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Obama Hails Those Who Ended Fort Hood Violence

President Obama speaks about Fort Hood Shooting

President Obama speaks about the shooting at Ft. Hood during an event in Washington Nov. 5. (AP Photo)

President Obama said Saturday that the training designed to keep U.S. forces safe abroad prevented further deaths and ended the rampage at Fort Hood.

He praised those who serve or have served in uniform and reminded the public of their diversity -- a move designed to calm tensions around the suspected shooter, Maj. Nidal Malik Hasan.

"They are Americans of every race, faith and station. They are Christians and Muslims, Jews and Hindus and nonbelievers," Obama said in his radio and Internet address, airing the weekend before Veterans Day.

"They are descendants of immigrants and immigrants themselves. They reflect the diversity that makes this America. But what they share is a patriotism like no other."

After the address aired, the White House said Obama will attend a memorial service Tuesday at Fort Hood.

Obama talked about the Fort Hood shootings with Democratic House members. On Capitol Hill Saturday for a closed-door meeting on health care, Obama opened his remarks by speaking about Fort Hood, participants said.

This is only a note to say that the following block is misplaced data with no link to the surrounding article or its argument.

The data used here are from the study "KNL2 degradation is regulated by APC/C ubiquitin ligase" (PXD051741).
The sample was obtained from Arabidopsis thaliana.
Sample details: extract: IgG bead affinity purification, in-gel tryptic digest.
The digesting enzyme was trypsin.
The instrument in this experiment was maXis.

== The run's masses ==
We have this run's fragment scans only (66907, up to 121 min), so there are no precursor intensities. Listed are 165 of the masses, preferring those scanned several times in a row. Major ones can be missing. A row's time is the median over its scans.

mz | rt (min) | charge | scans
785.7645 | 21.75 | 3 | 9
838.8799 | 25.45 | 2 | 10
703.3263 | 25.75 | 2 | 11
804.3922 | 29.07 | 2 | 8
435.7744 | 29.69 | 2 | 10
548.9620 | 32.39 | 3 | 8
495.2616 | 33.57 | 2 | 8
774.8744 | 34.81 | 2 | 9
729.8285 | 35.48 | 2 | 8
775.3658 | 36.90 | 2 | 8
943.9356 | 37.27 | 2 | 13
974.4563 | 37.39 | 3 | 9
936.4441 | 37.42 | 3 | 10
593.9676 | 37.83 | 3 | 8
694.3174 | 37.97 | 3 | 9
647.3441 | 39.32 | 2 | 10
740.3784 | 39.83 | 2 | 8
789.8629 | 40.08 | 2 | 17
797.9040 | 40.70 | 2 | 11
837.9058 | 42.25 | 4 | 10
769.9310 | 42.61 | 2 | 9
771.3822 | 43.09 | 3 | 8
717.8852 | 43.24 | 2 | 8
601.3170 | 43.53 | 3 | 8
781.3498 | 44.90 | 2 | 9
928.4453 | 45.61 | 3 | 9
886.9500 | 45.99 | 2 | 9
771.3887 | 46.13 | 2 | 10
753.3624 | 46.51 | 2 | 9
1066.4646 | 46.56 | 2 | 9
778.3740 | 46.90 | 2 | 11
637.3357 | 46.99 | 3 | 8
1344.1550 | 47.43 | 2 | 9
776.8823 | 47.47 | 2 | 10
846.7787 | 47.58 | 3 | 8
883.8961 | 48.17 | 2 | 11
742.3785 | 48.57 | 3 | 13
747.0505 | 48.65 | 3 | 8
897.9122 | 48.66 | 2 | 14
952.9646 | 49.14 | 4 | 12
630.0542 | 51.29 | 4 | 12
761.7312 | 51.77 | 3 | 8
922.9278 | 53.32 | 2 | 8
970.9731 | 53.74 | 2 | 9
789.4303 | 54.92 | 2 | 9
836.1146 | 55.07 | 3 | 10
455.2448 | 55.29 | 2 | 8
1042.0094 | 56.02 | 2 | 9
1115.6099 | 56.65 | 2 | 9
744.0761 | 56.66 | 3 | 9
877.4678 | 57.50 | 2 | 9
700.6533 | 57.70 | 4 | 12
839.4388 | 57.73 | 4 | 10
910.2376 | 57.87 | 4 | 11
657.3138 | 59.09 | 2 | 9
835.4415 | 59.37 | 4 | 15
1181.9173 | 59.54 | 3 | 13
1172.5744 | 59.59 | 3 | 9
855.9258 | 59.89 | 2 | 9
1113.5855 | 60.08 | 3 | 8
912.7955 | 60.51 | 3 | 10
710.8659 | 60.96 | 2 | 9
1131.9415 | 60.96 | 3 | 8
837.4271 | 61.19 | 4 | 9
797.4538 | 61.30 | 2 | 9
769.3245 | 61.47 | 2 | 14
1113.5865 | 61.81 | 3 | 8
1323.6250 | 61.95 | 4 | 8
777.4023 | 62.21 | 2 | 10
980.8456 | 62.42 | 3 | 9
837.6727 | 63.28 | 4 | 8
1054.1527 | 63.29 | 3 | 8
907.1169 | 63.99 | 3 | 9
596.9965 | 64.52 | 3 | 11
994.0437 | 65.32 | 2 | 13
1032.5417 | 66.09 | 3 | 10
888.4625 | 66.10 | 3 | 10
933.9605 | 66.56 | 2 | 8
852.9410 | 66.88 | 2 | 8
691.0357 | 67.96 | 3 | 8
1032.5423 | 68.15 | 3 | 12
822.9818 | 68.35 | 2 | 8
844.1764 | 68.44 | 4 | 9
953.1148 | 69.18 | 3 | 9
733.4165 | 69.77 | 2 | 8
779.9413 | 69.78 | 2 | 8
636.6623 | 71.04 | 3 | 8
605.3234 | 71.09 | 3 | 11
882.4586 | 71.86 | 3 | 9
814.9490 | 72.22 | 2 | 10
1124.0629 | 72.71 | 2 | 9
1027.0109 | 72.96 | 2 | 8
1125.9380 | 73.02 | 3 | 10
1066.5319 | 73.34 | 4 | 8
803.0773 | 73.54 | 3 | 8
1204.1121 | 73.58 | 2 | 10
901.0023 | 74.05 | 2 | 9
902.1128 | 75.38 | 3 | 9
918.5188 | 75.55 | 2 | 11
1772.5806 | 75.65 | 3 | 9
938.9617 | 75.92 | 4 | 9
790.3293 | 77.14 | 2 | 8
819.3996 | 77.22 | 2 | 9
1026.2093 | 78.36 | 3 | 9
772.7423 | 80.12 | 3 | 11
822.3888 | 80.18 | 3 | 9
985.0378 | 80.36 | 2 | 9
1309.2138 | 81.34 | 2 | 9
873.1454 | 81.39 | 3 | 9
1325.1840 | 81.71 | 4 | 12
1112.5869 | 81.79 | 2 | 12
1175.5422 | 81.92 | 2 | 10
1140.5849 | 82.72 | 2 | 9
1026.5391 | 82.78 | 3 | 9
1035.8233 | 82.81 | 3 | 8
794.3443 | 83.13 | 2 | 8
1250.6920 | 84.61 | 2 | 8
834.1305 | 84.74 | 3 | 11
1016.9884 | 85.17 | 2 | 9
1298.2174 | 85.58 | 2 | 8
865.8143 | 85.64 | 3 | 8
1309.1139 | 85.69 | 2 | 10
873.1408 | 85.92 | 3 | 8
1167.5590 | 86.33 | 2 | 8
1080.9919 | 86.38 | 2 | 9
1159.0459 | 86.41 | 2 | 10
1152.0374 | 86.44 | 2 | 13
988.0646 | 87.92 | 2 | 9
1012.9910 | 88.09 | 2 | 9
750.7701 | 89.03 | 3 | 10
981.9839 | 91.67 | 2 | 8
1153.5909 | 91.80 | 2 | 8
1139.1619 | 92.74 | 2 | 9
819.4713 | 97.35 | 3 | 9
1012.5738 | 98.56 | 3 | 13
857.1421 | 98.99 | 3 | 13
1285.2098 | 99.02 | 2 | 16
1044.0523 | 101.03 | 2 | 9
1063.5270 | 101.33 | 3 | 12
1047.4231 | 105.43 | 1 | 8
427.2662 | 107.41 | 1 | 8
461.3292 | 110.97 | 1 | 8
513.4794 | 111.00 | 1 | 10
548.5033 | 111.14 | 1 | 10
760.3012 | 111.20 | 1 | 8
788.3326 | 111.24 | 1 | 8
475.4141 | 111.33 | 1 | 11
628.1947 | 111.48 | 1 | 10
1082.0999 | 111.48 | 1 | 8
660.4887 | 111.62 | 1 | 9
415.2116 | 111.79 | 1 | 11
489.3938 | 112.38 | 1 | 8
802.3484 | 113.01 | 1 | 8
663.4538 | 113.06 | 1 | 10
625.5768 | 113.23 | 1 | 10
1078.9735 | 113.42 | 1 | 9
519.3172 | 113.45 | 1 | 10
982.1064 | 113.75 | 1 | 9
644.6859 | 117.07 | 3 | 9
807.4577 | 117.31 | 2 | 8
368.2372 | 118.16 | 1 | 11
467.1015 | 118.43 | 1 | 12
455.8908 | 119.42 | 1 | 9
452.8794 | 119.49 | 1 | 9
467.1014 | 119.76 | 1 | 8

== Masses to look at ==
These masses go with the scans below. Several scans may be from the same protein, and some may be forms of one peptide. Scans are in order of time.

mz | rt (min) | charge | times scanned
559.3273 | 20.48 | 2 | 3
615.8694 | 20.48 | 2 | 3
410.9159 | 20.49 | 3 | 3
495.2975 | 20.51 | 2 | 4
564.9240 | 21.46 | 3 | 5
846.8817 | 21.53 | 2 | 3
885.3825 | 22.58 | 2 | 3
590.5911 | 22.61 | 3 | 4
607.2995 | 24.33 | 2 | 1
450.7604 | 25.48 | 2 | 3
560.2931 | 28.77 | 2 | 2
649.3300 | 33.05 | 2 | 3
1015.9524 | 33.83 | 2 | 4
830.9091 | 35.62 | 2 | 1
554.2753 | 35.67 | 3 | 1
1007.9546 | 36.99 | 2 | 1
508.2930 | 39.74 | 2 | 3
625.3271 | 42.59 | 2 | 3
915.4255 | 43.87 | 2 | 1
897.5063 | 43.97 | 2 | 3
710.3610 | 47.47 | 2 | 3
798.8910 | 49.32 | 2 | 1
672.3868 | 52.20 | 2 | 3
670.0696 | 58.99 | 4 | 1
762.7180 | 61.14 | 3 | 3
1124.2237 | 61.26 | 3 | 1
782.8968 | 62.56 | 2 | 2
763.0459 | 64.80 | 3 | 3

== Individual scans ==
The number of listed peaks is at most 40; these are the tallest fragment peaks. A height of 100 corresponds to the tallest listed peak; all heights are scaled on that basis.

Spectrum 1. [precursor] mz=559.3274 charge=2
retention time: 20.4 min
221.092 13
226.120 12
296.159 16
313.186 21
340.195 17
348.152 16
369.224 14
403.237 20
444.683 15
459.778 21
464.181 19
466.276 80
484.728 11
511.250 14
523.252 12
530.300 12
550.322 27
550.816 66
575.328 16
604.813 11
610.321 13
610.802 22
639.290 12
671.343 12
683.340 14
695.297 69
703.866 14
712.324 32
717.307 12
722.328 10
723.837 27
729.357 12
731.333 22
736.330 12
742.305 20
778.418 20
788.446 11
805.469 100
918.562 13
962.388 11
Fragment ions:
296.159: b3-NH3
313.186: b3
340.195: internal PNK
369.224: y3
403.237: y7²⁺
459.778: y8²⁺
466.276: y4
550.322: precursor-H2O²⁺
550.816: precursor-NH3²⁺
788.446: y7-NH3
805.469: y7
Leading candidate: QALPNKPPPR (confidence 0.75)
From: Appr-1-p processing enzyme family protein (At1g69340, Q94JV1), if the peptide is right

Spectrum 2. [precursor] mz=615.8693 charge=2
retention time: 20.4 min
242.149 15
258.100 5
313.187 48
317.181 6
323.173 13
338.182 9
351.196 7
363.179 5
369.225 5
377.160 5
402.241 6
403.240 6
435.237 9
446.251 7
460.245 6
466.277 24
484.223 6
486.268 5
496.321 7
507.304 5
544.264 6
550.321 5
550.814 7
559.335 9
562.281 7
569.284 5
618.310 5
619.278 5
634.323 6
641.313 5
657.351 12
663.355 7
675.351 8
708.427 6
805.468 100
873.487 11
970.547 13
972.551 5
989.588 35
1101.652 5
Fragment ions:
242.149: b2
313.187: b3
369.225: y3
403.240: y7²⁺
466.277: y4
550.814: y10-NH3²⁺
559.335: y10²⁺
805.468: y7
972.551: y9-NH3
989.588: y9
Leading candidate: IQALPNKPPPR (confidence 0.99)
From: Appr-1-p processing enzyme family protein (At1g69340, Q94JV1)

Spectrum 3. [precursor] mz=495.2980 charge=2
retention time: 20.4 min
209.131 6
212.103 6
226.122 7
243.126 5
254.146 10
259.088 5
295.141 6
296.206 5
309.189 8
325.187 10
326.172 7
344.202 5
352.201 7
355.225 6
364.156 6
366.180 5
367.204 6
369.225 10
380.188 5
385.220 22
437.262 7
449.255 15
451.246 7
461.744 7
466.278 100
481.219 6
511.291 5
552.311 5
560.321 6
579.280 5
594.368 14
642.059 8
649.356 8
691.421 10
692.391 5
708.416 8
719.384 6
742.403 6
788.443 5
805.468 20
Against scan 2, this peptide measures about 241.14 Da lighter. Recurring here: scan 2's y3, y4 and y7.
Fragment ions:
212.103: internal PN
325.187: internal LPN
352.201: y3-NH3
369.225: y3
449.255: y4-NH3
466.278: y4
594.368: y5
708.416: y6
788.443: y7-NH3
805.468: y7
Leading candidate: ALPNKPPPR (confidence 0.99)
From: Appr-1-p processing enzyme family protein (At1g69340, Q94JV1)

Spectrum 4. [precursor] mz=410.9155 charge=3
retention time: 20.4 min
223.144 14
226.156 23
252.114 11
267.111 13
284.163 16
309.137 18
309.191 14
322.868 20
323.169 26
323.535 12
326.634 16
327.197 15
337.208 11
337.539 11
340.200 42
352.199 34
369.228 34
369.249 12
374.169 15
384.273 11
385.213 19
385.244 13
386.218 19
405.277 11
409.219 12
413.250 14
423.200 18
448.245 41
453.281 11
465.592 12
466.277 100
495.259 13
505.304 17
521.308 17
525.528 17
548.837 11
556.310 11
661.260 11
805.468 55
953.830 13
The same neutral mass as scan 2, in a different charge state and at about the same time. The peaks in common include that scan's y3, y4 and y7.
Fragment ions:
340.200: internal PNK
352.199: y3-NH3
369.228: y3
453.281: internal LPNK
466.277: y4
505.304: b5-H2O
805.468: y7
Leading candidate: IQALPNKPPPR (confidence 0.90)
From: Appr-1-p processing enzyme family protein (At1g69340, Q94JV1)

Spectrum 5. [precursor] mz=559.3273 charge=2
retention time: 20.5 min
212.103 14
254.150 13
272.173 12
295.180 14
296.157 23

He told lawmakers that the hardships members of the military make for the country "is what sacrifice really is," according to Rep. Robert Andrews, D-N.J., as opposed to "casting a vote that might lose an election for you."

The president asked for patience while officials piece together what happened Thursday in Texas at the nation's largest Army post. The shootings left 13 dead and 30 others wounded.

"We cannot fully know what leads a man to do such a thing," Obama said. "But what we do know is that our thoughts are with every one of the men and women who were injured at Fort Hood. Our thoughts are with all the families who've lost a loved one in this national tragedy."

But Obama said while "we saw the worst of human nature on full display, we also saw the best of America."

"We saw soldiers and civilians alike rushing to aid fallen comrades, tearing off bullet-riddled clothes to treat the injured, using blouses as tourniquets, taking down the shooter even as they bore wounds themselves," Obama said.

"We saw soldiers bringing to bear on our own soil the skills they had been trained to use abroad -- skills that been honed through years of determined effort for one purpose and one purpose only: to protect and defend the United States of America."

Obama's aides were working to make way for Obama to attend a still unscheduled memorial service. The White House's top spokesman said Obama would attend that service and emphasized it would take place at the families' convenience and that it will not be dictated by the president's schedule.

Later Saturday, Obama talked about the Fort Hood shootings with Democratic House members. On Capitol Hill for a closed-door meeting on health care, Obama opened his remarks by speaking about Fort Hood, participants said.

He told lawmakers that the hardships members of the military make for the country "is what sacrifice really is," according to Rep. Robert Andrews, D-N.J., as opposed to "casting a vote that might lose an election for you."

Obama stuck to health care and did not mention Fort Hood in remarks to reporters in the Rose Garden before departing to the presidential retreat at Camp David for a night away from Washington. He is to leave Wednesday for a 10-day trip to Asia.